Mohan Trikha had a vision to maximize the value of two of Xerox PARC technologies: visualization and linguistics, both which were 20 years in the making. Trikha attempted to embed these technologies in as many applications as possible through the creation of a Xerox New Enterprise (XNE), Inxight. His objective was to demonstrate to the Xerox management team through a business plan, the feasibility and profitability of such a spin-out, as well as the validity in its creation to support Xerox’s long-term strategic goals. Trikha needed to assess the impact of recent developments that may blemish his business plan and, at the same time, come up with alternatives for damage control. Trikha attained his product-line management experience from his early days with IBM and management experience as the vice president of one of Xerox’s software businesses. Because the visualization market in 1996 was in its infancy with no clear competitors, the opportunity to commercialize Xerox’s visualization and linguists technologies remained significant. However, there could be competition from companies as large as Microsoft in the near future
In this case study, we will address Inxight’s upcoming challenges, specifically, Coast to Coast will recommend crisis management strategies against the possible negative effects stemming from Stu Card’s decision to remain with PARC, defensive tactics to protect Inxight from Microsoft’s marginal penetration, the possible infiltration of the company’s technologies, as well as other recommendations. This need is critical as Microsoft’s intentions were evident through the company’s employment offer to key visualization research team member, Robertson and their acquisition of NetCarta.
Considering the aforementioned challenges, our recommendations focus on a comprehensive assessment of Trikha’s business proposal along with attempts that could be implemented to strengthen Inxight within the startup’s current assets and competitive advantages.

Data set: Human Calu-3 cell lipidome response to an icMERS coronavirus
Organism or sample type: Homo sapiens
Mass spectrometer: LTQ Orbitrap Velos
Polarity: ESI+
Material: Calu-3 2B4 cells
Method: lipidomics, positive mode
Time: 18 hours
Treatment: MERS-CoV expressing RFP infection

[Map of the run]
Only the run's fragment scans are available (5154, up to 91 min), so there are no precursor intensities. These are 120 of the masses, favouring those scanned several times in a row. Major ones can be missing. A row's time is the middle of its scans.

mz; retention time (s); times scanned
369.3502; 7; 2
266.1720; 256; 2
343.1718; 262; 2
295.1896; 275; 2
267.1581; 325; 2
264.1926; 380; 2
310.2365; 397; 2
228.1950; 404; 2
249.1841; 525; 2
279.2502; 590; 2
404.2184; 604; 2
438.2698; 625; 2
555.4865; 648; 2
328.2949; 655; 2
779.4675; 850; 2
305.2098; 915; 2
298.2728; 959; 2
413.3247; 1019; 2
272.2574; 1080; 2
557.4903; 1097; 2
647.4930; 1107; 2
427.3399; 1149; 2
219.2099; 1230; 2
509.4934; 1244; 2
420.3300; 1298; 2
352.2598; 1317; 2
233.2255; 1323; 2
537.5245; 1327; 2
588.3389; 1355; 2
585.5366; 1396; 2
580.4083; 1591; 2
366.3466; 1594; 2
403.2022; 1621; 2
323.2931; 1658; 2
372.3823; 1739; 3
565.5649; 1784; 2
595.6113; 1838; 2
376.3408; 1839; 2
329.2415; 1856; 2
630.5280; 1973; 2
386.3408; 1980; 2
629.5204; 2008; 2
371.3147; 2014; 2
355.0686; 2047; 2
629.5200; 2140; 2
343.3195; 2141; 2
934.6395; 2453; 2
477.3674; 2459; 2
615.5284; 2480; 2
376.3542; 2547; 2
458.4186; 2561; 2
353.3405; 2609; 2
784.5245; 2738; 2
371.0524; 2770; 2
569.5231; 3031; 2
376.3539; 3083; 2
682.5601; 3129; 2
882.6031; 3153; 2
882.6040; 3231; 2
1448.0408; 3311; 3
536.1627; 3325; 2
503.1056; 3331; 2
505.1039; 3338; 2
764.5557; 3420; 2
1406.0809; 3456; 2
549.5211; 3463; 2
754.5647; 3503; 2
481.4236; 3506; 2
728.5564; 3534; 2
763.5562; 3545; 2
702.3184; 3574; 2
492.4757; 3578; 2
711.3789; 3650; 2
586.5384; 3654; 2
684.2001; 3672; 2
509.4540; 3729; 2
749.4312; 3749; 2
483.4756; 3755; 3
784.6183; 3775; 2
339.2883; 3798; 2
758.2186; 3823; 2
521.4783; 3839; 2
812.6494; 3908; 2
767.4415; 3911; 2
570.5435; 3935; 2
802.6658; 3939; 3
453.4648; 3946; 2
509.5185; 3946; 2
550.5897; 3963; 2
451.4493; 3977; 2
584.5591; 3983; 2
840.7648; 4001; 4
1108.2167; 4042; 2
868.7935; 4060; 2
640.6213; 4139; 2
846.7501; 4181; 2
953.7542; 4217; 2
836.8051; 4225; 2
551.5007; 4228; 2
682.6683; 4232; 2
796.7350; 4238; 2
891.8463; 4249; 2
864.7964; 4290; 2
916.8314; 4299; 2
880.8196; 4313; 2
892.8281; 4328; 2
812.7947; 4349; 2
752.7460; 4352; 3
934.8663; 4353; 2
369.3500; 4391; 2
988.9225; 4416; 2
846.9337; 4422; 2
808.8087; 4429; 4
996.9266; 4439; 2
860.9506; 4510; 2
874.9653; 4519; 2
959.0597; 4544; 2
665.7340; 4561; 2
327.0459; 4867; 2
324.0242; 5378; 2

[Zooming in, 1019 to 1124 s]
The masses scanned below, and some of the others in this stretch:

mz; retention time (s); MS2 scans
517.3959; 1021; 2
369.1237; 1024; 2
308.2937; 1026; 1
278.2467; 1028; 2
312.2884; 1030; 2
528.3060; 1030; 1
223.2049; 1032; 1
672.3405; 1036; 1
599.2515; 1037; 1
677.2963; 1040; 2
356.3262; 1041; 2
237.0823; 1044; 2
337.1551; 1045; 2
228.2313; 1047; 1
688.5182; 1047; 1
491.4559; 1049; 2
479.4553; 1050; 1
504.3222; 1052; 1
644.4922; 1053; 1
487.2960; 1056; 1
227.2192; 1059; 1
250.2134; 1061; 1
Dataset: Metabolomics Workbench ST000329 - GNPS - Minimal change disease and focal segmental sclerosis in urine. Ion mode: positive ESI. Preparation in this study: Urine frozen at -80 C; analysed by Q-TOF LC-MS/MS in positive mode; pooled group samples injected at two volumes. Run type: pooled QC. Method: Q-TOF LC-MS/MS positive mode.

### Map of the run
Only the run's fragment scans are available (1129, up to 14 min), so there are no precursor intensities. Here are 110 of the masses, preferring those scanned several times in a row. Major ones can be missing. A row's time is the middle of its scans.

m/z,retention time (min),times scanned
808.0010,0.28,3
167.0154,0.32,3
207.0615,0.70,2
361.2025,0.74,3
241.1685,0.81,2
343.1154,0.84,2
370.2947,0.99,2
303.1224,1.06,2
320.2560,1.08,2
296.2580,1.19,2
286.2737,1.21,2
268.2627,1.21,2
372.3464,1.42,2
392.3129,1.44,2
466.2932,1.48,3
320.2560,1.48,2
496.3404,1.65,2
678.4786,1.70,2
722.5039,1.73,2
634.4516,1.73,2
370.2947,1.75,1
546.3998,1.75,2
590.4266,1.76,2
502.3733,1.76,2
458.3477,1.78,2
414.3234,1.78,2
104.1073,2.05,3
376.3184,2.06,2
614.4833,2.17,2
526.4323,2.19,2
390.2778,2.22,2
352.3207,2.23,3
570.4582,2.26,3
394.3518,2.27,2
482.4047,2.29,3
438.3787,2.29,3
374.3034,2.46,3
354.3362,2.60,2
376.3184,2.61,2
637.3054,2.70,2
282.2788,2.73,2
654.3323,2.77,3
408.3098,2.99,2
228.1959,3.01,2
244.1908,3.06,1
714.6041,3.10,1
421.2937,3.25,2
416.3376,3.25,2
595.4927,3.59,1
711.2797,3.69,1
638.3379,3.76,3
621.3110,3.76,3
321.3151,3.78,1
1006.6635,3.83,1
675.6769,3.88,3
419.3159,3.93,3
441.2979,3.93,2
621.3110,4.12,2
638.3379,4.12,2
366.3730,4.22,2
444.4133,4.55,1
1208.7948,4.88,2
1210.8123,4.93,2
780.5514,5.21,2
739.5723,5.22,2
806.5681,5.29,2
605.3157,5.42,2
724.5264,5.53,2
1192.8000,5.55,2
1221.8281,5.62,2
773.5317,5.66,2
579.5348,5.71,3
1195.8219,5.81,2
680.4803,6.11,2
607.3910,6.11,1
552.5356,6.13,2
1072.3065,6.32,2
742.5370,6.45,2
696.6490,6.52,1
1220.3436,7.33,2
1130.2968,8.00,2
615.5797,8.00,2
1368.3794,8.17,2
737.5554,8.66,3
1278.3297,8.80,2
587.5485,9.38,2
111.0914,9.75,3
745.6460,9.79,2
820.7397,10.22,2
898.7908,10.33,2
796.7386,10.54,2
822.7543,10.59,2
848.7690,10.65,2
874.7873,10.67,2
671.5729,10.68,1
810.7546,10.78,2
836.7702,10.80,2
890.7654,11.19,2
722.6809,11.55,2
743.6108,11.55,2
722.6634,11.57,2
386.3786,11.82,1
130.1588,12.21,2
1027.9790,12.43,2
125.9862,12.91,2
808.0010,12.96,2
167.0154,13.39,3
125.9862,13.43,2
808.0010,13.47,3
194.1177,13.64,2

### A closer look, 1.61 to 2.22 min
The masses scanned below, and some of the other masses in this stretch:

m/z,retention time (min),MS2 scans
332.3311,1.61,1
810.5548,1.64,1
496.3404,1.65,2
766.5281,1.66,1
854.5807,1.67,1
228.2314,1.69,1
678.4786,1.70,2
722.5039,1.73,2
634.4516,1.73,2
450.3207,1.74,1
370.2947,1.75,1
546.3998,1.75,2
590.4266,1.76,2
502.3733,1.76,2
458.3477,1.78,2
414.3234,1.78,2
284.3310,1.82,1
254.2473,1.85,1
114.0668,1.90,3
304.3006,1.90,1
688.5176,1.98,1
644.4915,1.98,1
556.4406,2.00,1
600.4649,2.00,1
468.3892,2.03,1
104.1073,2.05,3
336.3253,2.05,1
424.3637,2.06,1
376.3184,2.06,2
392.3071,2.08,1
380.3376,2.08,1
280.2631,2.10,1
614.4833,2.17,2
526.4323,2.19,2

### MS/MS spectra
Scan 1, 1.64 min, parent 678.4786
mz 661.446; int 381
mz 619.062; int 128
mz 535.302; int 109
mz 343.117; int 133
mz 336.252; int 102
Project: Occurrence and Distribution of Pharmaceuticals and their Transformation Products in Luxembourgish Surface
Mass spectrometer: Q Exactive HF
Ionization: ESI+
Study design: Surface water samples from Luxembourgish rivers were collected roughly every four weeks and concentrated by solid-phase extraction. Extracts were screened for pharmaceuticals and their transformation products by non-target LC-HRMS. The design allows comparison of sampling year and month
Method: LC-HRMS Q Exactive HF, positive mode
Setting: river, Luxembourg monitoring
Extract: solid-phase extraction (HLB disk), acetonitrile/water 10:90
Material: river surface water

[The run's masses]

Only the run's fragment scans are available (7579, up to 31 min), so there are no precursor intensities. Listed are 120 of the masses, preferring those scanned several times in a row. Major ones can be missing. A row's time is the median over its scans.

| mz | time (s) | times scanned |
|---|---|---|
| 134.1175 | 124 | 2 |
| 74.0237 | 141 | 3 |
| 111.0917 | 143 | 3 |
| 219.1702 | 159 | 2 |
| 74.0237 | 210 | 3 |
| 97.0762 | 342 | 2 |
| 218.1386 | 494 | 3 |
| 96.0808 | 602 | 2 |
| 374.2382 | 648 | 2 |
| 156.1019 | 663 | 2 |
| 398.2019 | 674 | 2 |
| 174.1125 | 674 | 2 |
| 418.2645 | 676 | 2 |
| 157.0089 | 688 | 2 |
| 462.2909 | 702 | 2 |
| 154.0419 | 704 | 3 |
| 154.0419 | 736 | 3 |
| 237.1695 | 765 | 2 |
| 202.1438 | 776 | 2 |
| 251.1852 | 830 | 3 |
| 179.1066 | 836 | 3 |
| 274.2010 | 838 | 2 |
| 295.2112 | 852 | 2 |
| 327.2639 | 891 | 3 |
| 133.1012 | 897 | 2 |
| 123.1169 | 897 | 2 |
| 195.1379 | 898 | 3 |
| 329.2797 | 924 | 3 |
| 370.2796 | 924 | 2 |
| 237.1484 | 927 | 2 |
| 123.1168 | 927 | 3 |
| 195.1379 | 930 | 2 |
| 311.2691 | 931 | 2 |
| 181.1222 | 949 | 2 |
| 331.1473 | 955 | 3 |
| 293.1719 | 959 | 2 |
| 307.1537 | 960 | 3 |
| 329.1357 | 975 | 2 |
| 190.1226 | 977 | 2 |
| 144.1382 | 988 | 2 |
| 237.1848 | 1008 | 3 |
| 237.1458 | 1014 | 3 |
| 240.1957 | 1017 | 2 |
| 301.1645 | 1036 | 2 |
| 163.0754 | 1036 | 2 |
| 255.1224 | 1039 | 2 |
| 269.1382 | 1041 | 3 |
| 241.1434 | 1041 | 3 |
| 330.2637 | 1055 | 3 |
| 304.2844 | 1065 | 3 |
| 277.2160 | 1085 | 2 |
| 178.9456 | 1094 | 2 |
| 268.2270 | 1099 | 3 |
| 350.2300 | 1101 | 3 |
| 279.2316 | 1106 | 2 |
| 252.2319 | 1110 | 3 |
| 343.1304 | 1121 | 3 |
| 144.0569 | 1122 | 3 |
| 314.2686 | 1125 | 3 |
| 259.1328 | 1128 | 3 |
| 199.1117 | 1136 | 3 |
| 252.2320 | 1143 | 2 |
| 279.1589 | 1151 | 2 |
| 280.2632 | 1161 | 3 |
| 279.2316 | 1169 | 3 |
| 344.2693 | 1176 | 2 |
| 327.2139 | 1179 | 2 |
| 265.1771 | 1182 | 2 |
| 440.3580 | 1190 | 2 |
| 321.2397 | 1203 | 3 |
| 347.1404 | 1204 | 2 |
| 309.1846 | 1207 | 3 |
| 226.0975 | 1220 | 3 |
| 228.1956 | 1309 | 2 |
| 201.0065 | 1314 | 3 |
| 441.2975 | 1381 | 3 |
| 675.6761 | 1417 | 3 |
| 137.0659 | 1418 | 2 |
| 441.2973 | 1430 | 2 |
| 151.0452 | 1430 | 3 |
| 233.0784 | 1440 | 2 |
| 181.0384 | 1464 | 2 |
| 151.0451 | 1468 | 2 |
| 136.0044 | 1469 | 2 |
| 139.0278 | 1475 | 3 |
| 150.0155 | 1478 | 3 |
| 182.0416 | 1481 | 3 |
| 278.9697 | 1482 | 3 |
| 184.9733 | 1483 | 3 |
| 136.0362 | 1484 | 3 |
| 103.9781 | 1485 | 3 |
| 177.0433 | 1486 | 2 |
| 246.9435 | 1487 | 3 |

There will be nine sections to this study. Some of which may contain subsections. We will begin with generic case materials and a series of recommendations.
Inxight, Trikha’s start-up, is a creation of a new Xerox business within the XNE group. XNE startups are managed by the XNE board with its manager, Colin O’Brien reporting to the CFO of Xerox, Barry Romeril. XNE was established to manage promising technology and business projects that did not fit well inside Xerox’s corporate structure but could eventually complement Xerox’s long-term strategies in the future. XNE enjoys the benefits of both worlds: the power of the Xerox Corporation and the intensive entrepreneurial environment of a startup. XNE’s are quasi-independent entities, differing in benefits and cost structures, half owned by Xerox. Business Development Executive, Andy Garman and six other HR and Finance professionals collectively manage XNE. Although entrepreneurial thinking and the clean slate of XNE employees contributed to the intensive entrepreneurial environment of these quasi-independent entities, the complex internal cost allocations to businesses within Xerox made it difficult to assess XNE employees’ profit contribution to the overall efforts.
To materialize his vision, Trikha needed to justify the creation of an Inxight, a XNE vehicle through which he capitalized Xerox’s leading edge research into viable commercial grade software products. Inxight’s target was to attain profitability within three years, recruit and retain outside customers who have not already engaged with Xerox, prove credibility and demonstrate profitability. Besides value creation and revenue generation, Xerox management must be convinced that Inxight has successfully exploited the synergies of Xerox’s core businesses to support the technology behind developing visualization and linguistic commercialized packages.
XNE manages both hardware and software...